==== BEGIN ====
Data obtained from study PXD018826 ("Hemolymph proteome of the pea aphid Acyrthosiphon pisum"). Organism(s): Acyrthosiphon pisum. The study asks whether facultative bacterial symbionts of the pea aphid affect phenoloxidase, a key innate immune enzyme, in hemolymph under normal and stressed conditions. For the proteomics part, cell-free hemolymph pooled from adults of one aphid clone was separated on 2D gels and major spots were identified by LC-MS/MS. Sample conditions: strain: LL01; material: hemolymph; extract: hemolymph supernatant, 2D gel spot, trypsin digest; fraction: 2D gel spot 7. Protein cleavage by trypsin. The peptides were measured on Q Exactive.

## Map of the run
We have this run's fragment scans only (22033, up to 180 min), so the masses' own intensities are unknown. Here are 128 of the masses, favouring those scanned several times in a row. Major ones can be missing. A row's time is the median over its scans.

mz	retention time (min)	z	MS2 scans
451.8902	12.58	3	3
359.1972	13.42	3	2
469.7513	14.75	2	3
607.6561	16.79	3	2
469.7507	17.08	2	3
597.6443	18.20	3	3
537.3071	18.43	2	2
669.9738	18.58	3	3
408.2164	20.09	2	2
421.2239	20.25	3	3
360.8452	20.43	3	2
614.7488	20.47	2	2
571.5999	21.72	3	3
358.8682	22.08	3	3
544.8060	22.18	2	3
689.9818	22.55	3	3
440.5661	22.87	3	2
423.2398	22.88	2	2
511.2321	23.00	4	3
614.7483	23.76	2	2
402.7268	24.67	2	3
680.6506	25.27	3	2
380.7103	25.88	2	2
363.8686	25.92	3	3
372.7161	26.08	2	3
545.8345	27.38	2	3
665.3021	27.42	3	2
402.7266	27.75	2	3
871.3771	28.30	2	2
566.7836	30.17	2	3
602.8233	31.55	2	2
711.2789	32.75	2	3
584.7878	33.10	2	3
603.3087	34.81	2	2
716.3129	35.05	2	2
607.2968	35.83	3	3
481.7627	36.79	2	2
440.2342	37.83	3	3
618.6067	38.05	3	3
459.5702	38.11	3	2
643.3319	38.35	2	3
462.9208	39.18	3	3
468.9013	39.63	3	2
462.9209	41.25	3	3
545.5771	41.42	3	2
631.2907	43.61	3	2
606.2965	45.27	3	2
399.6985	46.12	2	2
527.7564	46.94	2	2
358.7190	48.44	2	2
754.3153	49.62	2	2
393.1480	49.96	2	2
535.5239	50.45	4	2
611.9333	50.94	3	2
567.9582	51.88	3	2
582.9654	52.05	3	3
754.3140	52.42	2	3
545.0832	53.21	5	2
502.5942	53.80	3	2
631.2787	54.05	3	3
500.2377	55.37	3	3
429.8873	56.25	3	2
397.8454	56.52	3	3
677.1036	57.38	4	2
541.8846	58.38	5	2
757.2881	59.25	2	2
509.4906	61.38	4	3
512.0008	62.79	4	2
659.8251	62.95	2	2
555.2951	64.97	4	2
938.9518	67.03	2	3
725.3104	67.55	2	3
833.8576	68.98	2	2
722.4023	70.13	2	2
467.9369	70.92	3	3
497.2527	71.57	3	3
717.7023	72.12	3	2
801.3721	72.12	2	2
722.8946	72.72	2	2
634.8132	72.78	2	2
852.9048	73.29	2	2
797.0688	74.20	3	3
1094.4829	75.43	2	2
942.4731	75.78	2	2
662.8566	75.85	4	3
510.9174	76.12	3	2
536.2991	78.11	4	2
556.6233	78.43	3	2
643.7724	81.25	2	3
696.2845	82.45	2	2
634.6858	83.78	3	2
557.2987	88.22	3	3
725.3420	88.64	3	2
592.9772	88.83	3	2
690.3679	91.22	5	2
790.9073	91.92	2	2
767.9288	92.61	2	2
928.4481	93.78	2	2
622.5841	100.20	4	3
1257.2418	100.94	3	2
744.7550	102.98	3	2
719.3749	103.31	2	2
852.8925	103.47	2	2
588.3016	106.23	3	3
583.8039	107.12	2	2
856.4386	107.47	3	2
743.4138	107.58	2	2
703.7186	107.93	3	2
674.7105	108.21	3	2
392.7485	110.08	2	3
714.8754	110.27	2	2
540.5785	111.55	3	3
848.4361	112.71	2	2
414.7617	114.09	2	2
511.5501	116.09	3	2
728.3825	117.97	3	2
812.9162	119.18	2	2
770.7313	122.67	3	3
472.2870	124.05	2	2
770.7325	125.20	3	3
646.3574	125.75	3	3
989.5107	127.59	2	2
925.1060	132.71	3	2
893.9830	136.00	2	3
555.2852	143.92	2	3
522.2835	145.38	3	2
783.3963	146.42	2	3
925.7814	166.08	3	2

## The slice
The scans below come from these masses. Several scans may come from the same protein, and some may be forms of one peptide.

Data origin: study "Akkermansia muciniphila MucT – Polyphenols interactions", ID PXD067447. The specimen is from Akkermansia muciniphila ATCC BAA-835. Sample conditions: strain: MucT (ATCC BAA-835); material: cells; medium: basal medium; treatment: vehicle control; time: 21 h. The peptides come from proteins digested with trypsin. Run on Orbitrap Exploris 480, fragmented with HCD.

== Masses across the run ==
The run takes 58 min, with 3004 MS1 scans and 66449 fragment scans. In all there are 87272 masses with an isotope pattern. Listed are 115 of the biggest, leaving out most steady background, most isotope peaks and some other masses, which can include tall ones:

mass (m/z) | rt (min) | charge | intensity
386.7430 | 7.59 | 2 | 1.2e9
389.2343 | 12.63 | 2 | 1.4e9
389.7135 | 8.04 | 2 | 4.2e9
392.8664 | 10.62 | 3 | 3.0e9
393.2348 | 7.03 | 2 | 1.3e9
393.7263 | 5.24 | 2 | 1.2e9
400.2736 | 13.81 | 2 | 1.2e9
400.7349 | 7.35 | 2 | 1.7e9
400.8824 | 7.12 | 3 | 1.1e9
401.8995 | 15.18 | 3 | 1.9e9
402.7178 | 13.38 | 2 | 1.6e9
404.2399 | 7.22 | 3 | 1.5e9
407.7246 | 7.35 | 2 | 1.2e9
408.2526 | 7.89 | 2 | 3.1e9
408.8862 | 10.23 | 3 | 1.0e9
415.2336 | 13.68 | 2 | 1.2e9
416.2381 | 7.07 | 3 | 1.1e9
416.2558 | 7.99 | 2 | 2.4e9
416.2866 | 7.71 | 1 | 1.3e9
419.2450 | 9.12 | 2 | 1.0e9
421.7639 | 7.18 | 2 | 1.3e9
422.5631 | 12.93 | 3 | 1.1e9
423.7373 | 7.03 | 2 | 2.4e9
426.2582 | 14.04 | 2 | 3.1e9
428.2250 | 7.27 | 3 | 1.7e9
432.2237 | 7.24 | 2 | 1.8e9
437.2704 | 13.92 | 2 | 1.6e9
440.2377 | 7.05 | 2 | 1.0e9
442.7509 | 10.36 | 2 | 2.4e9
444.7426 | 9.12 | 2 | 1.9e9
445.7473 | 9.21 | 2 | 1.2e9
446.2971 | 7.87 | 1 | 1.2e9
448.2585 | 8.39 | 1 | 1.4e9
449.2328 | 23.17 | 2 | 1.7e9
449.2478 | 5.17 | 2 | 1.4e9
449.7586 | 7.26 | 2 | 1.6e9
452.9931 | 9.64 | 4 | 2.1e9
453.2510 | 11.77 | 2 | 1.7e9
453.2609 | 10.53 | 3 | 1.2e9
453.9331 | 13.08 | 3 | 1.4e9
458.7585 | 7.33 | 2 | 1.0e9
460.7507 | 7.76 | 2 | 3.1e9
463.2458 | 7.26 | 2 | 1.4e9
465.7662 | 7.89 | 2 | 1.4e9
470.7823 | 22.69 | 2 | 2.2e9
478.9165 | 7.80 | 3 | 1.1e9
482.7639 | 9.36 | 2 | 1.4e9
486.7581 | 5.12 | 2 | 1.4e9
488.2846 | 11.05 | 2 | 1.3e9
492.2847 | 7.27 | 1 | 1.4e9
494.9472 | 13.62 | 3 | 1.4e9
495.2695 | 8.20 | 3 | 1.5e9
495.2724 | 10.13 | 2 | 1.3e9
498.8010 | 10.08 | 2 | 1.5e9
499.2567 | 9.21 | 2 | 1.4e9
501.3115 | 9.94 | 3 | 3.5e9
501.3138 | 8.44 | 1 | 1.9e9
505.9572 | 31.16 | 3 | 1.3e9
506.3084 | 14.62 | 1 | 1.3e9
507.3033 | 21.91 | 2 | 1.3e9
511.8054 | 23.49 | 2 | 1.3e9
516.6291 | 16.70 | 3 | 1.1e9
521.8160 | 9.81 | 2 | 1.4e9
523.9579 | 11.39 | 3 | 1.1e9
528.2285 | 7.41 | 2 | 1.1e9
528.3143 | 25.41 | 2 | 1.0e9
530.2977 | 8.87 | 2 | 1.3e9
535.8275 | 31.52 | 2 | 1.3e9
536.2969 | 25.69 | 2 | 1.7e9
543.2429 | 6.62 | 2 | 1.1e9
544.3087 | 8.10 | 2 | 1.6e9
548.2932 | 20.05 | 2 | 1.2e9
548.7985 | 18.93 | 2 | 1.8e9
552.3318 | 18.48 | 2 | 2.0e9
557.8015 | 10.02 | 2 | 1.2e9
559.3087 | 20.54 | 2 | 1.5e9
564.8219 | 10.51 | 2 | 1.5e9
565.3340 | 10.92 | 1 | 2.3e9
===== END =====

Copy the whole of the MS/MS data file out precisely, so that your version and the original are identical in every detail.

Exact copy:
Data obtained from study PXD018826 ("Hemolymph proteome of the pea aphid Acyrthosiphon pisum"). Organism(s): Acyrthosiphon pisum. The study asks whether facultative bacterial symbionts of the pea aphid affect phenoloxidase, a key innate immune enzyme, in hemolymph under normal and stressed conditions. For the proteomics part, cell-free hemolymph pooled from adults of one aphid clone was separated on 2D gels and major spots were identified by LC-MS/MS. Sample conditions: strain: LL01; material: hemolymph; extract: hemolymph supernatant, 2D gel spot, trypsin digest; fraction: 2D gel spot 7. Protein cleavage by trypsin. The peptides were measured on Q Exactive.

## Map of the run
We have this run's fragment scans only (22033, up to 180 min), so the masses' own intensities are unknown. Here are 128 of the masses, favouring those scanned several times in a row. Major ones can be missing. A row's time is the median over its scans.

mz	retention time (min)	z	MS2 scans
451.8902	12.58	3	3
359.1972	13.42	3	2
469.7513	14.75	2	3
607.6561	16.79	3	2
469.7507	17.08	2	3
597.6443	18.20	3	3
537.3071	18.43	2	2
669.9738	18.58	3	3
408.2164	20.09	2	2
421.2239	20.25	3	3
360.8452	20.43	3	2
614.7488	20.47	2	2
571.5999	21.72	3	3
358.8682	22.08	3	3
544.8060	22.18	2	3
689.9818	22.55	3	3
440.5661	22.87	3	2
423.2398	22.88	2	2
511.2321	23.00	4	3
614.7483	23.76	2	2
402.7268	24.67	2	3
680.6506	25.27	3	2
380.7103	25.88	2	2
363.8686	25.92	3	3
372.7161	26.08	2	3
545.8345	27.38	2	3
665.3021	27.42	3	2
402.7266	27.75	2	3
871.3771	28.30	2	2
566.7836	30.17	2	3
602.8233	31.55	2	2
711.2789	32.75	2	3
584.7878	33.10	2	3
603.3087	34.81	2	2
716.3129	35.05	2	2
607.2968	35.83	3	3
481.7627	36.79	2	2
440.2342	37.83	3	3
618.6067	38.05	3	3
459.5702	38.11	3	2
643.3319	38.35	2	3
462.9208	39.18	3	3
468.9013	39.63	3	2
462.9209	41.25	3	3
545.5771	41.42	3	2
631.2907	43.61	3	2
606.2965	45.27	3	2
399.6985	46.12	2	2
527.7564	46.94	2	2
358.7190	48.44	2	2
754.3153	49.62	2	2
393.1480	49.96	2	2
535.5239	50.45	4	2
611.9333	50.94	3	2
567.9582	51.88	3	2
582.9654	52.05	3	3
754.3140	52.42	2	3
545.0832	53.21	5	2
502.5942	53.80	3	2
631.2787	54.05	3	3
500.2377	55.37	3	3
429.8873	56.25	3	2
397.8454	56.52	3	3
677.1036	57.38	4	2
541.8846	58.38	5	2
757.2881	59.25	2	2
509.4906	61.38	4	3
512.0008	62.79	4	2
659.8251	62.95	2	2
555.2951	64.97	4	2
938.9518	67.03	2	3
725.3104	67.55	2	3
833.8576	68.98	2	2
722.4023	70.13	2	2
467.9369	70.92	3	3
497.2527	71.57	3	3
717.7023	72.12	3	2
801.3721	72.12	2	2
722.8946	72.72	2	2
634.8132	72.78	2	2
852.9048	73.29	2	2
797.0688	74.20	3	3
1094.4829	75.43	2	2
942.4731	75.78	2	2
662.8566	75.85	4	3
510.9174	76.12	3	2
536.2991	78.11	4	2
556.6233	78.43	3	2
643.7724	81.25	2	3
696.2845	82.45	2	2
634.6858	83.78	3	2
557.2987	88.22	3	3
725.3420	88.64	3	2
592.9772	88.83	3	2
690.3679	91.22	5	2
790.9073	91.92	2	2
767.9288	92.61	2	2
928.4481	93.78	2	2
622.5841	100.20	4	3
1257.2418	100.94	3	2
744.7550	102.98	3	2
719.3749	103.31	2	2
852.8925	103.47	2	2
588.3016	106.23	3	3
583.8039	107.12	2	2
856.4386	107.47	3	2
743.4138	107.58	2	2
703.7186	107.93	3	2
674.7105	108.21	3	2
392.7485	110.08	2	3
714.8754	110.27	2	2
540.5785	111.55	3	3
848.4361	112.71	2	2
414.7617	114.09	2	2
511.5501	116.09	3	2
728.3825	117.97	3	2
812.9162	119.18	2	2
770.7313	122.67	3	3
472.2870	124.05	2	2
770.7325	125.20	3	3
646.3574	125.75	3	3
989.5107	127.59	2	2
925.1060	132.71	3	2
893.9830	136.00	2	3
555.2852	143.92	2	3
522.2835	145.38	3	2
783.3963	146.42	2	3
925.7814	166.08	3	2

## The slice
The scans below come from these masses. Several scans may come from the same protein, and some may be forms of one peptide.

Data origin: study "Akkermansia muciniphila MucT – Polyphenols interactions", ID PXD067447. The specimen is from Akkermansia muciniphila ATCC BAA-835. Sample conditions: strain: MucT (ATCC BAA-835); material: cells; medium: basal medium; treatment: vehicle control; time: 21 h. The peptides come from proteins digested with trypsin. Run on Orbitrap Exploris 480, fragmented with HCD.

== Masses across the run ==
The run takes 58 min, with 3004 MS1 scans and 66449 fragment scans. In all there are 87272 masses with an isotope pattern. Listed are 115 of the biggest, leaving out most steady background, most isotope peaks and some other masses, which can include tall ones:

mass (m/z) | rt (min) | charge | intensity
386.7430 | 7.59 | 2 | 1.2e9
389.2343 | 12.63 | 2 | 1.4e9
389.7135 | 8.04 | 2 | 4.2e9
392.8664 | 10.62 | 3 | 3.0e9
393.2348 | 7.03 | 2 | 1.3e9
393.7263 | 5.24 | 2 | 1.2e9
400.2736 | 13.81 | 2 | 1.2e9
400.7349 | 7.35 | 2 | 1.7e9
400.8824 | 7.12 | 3 | 1.1e9
401.8995 | 15.18 | 3 | 1.9e9
402.7178 | 13.38 | 2 | 1.6e9
404.2399 | 7.22 | 3 | 1.5e9
407.7246 | 7.35 | 2 | 1.2e9
408.2526 | 7.89 | 2 | 3.1e9
408.8862 | 10.23 | 3 | 1.0e9
415.2336 | 13.68 | 2 | 1.2e9
416.2381 | 7.07 | 3 | 1.1e9
416.2558 | 7.99 | 2 | 2.4e9
416.2866 | 7.71 | 1 | 1.3e9
419.2450 | 9.12 | 2 | 1.0e9
421.7639 | 7.18 | 2 | 1.3e9
422.5631 | 12.93 | 3 | 1.1e9
423.7373 | 7.03 | 2 | 2.4e9
426.2582 | 14.04 | 2 | 3.1e9
428.2250 | 7.27 | 3 | 1.7e9
432.2237 | 7.24 | 2 | 1.8e9
437.2704 | 13.92 | 2 | 1.6e9
440.2377 | 7.05 | 2 | 1.0e9
442.7509 | 10.36 | 2 | 2.4e9
444.7426 | 9.12 | 2 | 1.9e9
445.7473 | 9.21 | 2 | 1.2e9
446.2971 | 7.87 | 1 | 1.2e9
448.2585 | 8.39 | 1 | 1.4e9
449.2328 | 23.17 | 2 | 1.7e9
449.2478 | 5.17 | 2 | 1.4e9
449.7586 | 7.26 | 2 | 1.6e9
452.9931 | 9.64 | 4 | 2.1e9
453.2510 | 11.77 | 2 | 1.7e9
453.2609 | 10.53 | 3 | 1.2e9
453.9331 | 13.08 | 3 | 1.4e9
458.7585 | 7.33 | 2 | 1.0e9
460.7507 | 7.76 | 2 | 3.1e9
463.2458 | 7.26 | 2 | 1.4e9
465.7662 | 7.89 | 2 | 1.4e9
470.7823 | 22.69 | 2 | 2.2e9
478.9165 | 7.80 | 3 | 1.1e9
482.7639 | 9.36 | 2 | 1.4e9
486.7581 | 5.12 | 2 | 1.4e9
488.2846 | 11.05 | 2 | 1.3e9
492.2847 | 7.27 | 1 | 1.4e9
494.9472 | 13.62 | 3 | 1.4e9
495.2695 | 8.20 | 3 | 1.5e9
495.2724 | 10.13 | 2 | 1.3e9
498.8010 | 10.08 | 2 | 1.5e9
499.2567 | 9.21 | 2 | 1.4e9
501.3115 | 9.94 | 3 | 3.5e9
501.3138 | 8.44 | 1 | 1.9e9
505.9572 | 31.16 | 3 | 1.3e9
506.3084 | 14.62 | 1 | 1.3e9
507.3033 | 21.91 | 2 | 1.3e9
511.8054 | 23.49 | 2 | 1.3e9
516.6291 | 16.70 | 3 | 1.1e9
521.8160 | 9.81 | 2 | 1.4e9
523.9579 | 11.39 | 3 | 1.1e9
528.2285 | 7.41 | 2 | 1.1e9
528.3143 | 25.41 | 2 | 1.0e9
530.2977 | 8.87 | 2 | 1.3e9
535.8275 | 31.52 | 2 | 1.3e9
536.2969 | 25.69 | 2 | 1.7e9
543.2429 | 6.62 | 2 | 1.1e9
544.3087 | 8.10 | 2 | 1.6e9
548.2932 | 20.05 | 2 | 1.2e9
548.7985 | 18.93 | 2 | 1.8e9
552.3318 | 18.48 | 2 | 2.0e9
557.8015 | 10.02 | 2 | 1.2e9
559.3087 | 20.54 | 2 | 1.5e9
564.8219 | 10.51 | 2 | 1.5e9
565.3340 | 10.92 | 1 | 2.3e9